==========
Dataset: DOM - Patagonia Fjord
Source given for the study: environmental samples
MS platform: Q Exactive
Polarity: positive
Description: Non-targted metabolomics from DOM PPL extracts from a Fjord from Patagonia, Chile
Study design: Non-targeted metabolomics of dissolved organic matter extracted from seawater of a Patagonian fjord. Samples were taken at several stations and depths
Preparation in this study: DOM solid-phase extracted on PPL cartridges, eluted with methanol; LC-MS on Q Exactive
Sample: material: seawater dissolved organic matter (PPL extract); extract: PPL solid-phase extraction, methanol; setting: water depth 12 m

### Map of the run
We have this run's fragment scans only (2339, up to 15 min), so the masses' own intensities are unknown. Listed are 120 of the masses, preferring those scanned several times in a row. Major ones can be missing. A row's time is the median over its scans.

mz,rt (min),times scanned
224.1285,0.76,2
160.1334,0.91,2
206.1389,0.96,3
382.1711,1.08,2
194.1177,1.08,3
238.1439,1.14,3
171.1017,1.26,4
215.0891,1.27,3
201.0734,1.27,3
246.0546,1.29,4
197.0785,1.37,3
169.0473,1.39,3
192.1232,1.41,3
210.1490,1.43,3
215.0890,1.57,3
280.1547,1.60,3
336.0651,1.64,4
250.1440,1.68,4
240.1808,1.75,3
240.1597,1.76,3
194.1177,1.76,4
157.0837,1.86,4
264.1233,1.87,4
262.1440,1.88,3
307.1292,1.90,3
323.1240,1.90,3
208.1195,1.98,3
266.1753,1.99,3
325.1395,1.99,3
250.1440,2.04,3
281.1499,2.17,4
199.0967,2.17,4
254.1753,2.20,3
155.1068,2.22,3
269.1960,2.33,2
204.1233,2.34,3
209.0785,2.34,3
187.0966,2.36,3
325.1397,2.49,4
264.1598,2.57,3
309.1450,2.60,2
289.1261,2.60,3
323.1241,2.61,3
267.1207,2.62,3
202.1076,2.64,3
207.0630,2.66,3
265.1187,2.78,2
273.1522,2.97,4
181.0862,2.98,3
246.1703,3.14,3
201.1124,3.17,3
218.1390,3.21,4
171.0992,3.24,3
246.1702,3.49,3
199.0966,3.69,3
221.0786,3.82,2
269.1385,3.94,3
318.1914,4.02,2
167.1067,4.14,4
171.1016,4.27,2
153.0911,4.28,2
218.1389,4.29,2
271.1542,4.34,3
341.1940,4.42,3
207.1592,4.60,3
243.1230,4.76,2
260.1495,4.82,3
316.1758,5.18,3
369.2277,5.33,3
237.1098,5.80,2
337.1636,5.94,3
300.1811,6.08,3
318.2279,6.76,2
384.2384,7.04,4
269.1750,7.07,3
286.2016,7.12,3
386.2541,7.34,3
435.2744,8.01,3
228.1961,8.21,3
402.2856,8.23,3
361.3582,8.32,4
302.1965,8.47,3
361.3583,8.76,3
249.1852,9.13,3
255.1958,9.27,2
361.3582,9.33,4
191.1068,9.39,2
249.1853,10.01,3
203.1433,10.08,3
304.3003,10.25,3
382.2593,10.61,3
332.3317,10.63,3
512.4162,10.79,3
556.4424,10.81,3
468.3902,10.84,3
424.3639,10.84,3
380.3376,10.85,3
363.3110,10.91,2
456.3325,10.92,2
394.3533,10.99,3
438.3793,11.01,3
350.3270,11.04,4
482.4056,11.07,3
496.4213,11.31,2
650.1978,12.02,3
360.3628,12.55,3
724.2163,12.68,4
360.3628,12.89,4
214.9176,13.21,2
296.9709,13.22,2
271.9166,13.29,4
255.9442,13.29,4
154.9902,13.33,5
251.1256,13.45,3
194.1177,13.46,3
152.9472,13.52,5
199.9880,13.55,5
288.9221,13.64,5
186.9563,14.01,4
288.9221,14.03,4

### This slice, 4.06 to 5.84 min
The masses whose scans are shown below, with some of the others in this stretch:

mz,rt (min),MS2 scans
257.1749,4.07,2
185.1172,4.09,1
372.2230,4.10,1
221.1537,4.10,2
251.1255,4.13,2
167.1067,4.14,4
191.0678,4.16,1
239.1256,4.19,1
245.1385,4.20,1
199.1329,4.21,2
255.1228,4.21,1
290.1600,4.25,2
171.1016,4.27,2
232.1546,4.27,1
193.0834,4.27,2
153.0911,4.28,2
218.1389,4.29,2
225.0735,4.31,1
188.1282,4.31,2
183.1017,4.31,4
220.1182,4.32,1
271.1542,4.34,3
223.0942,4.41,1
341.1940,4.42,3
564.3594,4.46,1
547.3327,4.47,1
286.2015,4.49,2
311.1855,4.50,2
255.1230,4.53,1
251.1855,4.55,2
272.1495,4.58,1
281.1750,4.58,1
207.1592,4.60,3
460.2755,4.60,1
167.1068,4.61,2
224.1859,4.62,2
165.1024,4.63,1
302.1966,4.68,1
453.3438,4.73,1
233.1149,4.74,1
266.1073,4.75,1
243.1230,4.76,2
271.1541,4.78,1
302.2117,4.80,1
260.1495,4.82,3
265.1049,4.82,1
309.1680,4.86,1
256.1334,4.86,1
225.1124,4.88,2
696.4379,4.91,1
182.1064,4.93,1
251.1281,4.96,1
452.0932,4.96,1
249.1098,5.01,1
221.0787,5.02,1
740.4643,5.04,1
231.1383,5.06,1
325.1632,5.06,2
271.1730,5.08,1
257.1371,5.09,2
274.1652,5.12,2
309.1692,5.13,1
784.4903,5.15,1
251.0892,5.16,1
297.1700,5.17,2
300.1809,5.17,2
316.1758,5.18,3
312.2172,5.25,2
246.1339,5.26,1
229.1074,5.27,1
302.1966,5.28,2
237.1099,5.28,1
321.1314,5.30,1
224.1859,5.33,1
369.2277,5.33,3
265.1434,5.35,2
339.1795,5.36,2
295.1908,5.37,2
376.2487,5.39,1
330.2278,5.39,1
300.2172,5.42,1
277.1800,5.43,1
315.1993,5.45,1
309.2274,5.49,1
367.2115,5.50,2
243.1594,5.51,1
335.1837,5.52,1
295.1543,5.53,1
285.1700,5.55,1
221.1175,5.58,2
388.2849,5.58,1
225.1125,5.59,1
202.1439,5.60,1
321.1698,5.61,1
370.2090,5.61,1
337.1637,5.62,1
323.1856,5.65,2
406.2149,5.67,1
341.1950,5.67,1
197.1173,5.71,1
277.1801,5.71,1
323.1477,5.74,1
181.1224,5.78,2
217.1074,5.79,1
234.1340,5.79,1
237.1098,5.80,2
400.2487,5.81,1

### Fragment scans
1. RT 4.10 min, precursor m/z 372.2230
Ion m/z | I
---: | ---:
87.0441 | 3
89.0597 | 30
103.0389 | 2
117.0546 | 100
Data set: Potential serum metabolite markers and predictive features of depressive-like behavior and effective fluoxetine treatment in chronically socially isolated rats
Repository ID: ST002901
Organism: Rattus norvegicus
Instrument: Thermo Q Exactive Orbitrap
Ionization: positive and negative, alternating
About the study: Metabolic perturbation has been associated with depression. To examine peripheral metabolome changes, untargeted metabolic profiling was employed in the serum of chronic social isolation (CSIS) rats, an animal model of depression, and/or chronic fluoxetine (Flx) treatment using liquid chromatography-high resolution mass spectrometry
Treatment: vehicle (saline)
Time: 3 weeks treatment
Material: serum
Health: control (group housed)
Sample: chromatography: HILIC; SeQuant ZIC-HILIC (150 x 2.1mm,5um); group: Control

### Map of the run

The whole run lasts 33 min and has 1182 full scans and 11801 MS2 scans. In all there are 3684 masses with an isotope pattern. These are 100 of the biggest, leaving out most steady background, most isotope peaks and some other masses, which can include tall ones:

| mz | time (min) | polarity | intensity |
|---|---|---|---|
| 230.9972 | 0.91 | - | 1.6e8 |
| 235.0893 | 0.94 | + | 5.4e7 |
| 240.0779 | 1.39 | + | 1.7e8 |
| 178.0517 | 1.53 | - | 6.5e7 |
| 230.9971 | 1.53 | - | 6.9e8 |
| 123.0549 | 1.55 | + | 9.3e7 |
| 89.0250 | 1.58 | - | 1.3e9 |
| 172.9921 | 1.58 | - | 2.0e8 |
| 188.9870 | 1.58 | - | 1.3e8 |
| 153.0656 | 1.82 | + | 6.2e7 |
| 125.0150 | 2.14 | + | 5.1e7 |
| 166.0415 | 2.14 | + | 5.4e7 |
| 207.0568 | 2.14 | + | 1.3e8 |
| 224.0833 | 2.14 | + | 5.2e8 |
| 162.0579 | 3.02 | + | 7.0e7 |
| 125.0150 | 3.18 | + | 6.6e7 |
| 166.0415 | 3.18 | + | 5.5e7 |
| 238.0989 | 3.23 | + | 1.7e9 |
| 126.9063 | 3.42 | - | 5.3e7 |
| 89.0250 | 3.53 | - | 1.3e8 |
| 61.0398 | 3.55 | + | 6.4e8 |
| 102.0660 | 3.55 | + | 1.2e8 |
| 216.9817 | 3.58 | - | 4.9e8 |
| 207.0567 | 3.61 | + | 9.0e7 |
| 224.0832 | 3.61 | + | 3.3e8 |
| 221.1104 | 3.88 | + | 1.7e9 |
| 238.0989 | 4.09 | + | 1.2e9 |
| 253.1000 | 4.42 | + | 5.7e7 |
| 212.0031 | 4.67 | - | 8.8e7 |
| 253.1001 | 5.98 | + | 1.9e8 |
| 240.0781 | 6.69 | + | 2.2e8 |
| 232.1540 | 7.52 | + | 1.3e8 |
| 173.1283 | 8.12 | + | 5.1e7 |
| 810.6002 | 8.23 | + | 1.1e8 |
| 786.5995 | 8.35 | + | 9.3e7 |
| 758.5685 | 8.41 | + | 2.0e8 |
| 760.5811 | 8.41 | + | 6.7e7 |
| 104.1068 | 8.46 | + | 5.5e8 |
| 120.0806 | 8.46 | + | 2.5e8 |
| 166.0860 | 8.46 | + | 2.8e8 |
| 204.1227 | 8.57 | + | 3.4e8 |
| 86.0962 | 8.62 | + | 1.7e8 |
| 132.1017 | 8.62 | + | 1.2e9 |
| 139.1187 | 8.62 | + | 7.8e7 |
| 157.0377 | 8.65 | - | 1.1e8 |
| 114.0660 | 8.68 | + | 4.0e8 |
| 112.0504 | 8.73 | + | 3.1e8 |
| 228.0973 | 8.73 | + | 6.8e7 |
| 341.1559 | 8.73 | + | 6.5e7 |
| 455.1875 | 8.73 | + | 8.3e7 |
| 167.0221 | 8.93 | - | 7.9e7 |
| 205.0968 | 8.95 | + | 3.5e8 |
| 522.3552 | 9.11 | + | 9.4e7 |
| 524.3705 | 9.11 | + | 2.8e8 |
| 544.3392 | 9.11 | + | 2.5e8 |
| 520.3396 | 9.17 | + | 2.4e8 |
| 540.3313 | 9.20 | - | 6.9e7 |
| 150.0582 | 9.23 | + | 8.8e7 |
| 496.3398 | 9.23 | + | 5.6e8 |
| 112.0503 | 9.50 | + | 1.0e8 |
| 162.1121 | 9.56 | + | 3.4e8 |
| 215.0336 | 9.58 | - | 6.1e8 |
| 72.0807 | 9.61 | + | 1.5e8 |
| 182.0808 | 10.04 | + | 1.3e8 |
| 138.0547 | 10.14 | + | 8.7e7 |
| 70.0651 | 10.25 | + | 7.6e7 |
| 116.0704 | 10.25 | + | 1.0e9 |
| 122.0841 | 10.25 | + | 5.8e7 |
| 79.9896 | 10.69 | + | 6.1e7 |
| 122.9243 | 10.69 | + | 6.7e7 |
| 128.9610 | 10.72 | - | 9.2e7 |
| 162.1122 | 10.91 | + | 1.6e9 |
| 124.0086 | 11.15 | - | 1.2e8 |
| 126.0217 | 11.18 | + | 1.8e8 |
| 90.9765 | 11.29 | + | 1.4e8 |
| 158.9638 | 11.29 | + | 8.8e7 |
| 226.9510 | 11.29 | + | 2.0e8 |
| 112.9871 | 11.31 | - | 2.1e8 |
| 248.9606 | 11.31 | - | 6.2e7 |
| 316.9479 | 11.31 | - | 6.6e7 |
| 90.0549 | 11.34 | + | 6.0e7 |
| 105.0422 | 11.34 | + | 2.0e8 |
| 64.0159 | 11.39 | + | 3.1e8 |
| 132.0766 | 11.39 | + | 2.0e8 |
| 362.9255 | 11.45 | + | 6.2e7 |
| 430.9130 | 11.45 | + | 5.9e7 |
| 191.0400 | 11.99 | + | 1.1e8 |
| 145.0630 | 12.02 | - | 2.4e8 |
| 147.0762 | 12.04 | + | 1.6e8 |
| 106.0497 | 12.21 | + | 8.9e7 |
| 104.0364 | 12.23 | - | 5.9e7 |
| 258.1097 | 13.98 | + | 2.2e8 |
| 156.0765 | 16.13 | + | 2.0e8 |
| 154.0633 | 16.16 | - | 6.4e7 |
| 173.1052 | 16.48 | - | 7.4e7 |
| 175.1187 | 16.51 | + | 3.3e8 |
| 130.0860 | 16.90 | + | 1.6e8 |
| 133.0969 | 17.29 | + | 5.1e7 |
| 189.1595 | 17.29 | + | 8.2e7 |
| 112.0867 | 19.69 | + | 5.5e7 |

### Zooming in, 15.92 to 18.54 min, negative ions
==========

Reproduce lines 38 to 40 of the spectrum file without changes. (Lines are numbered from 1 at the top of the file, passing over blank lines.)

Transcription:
208.1195,1.98,3
266.1753,1.99,3
325.1395,1.99,3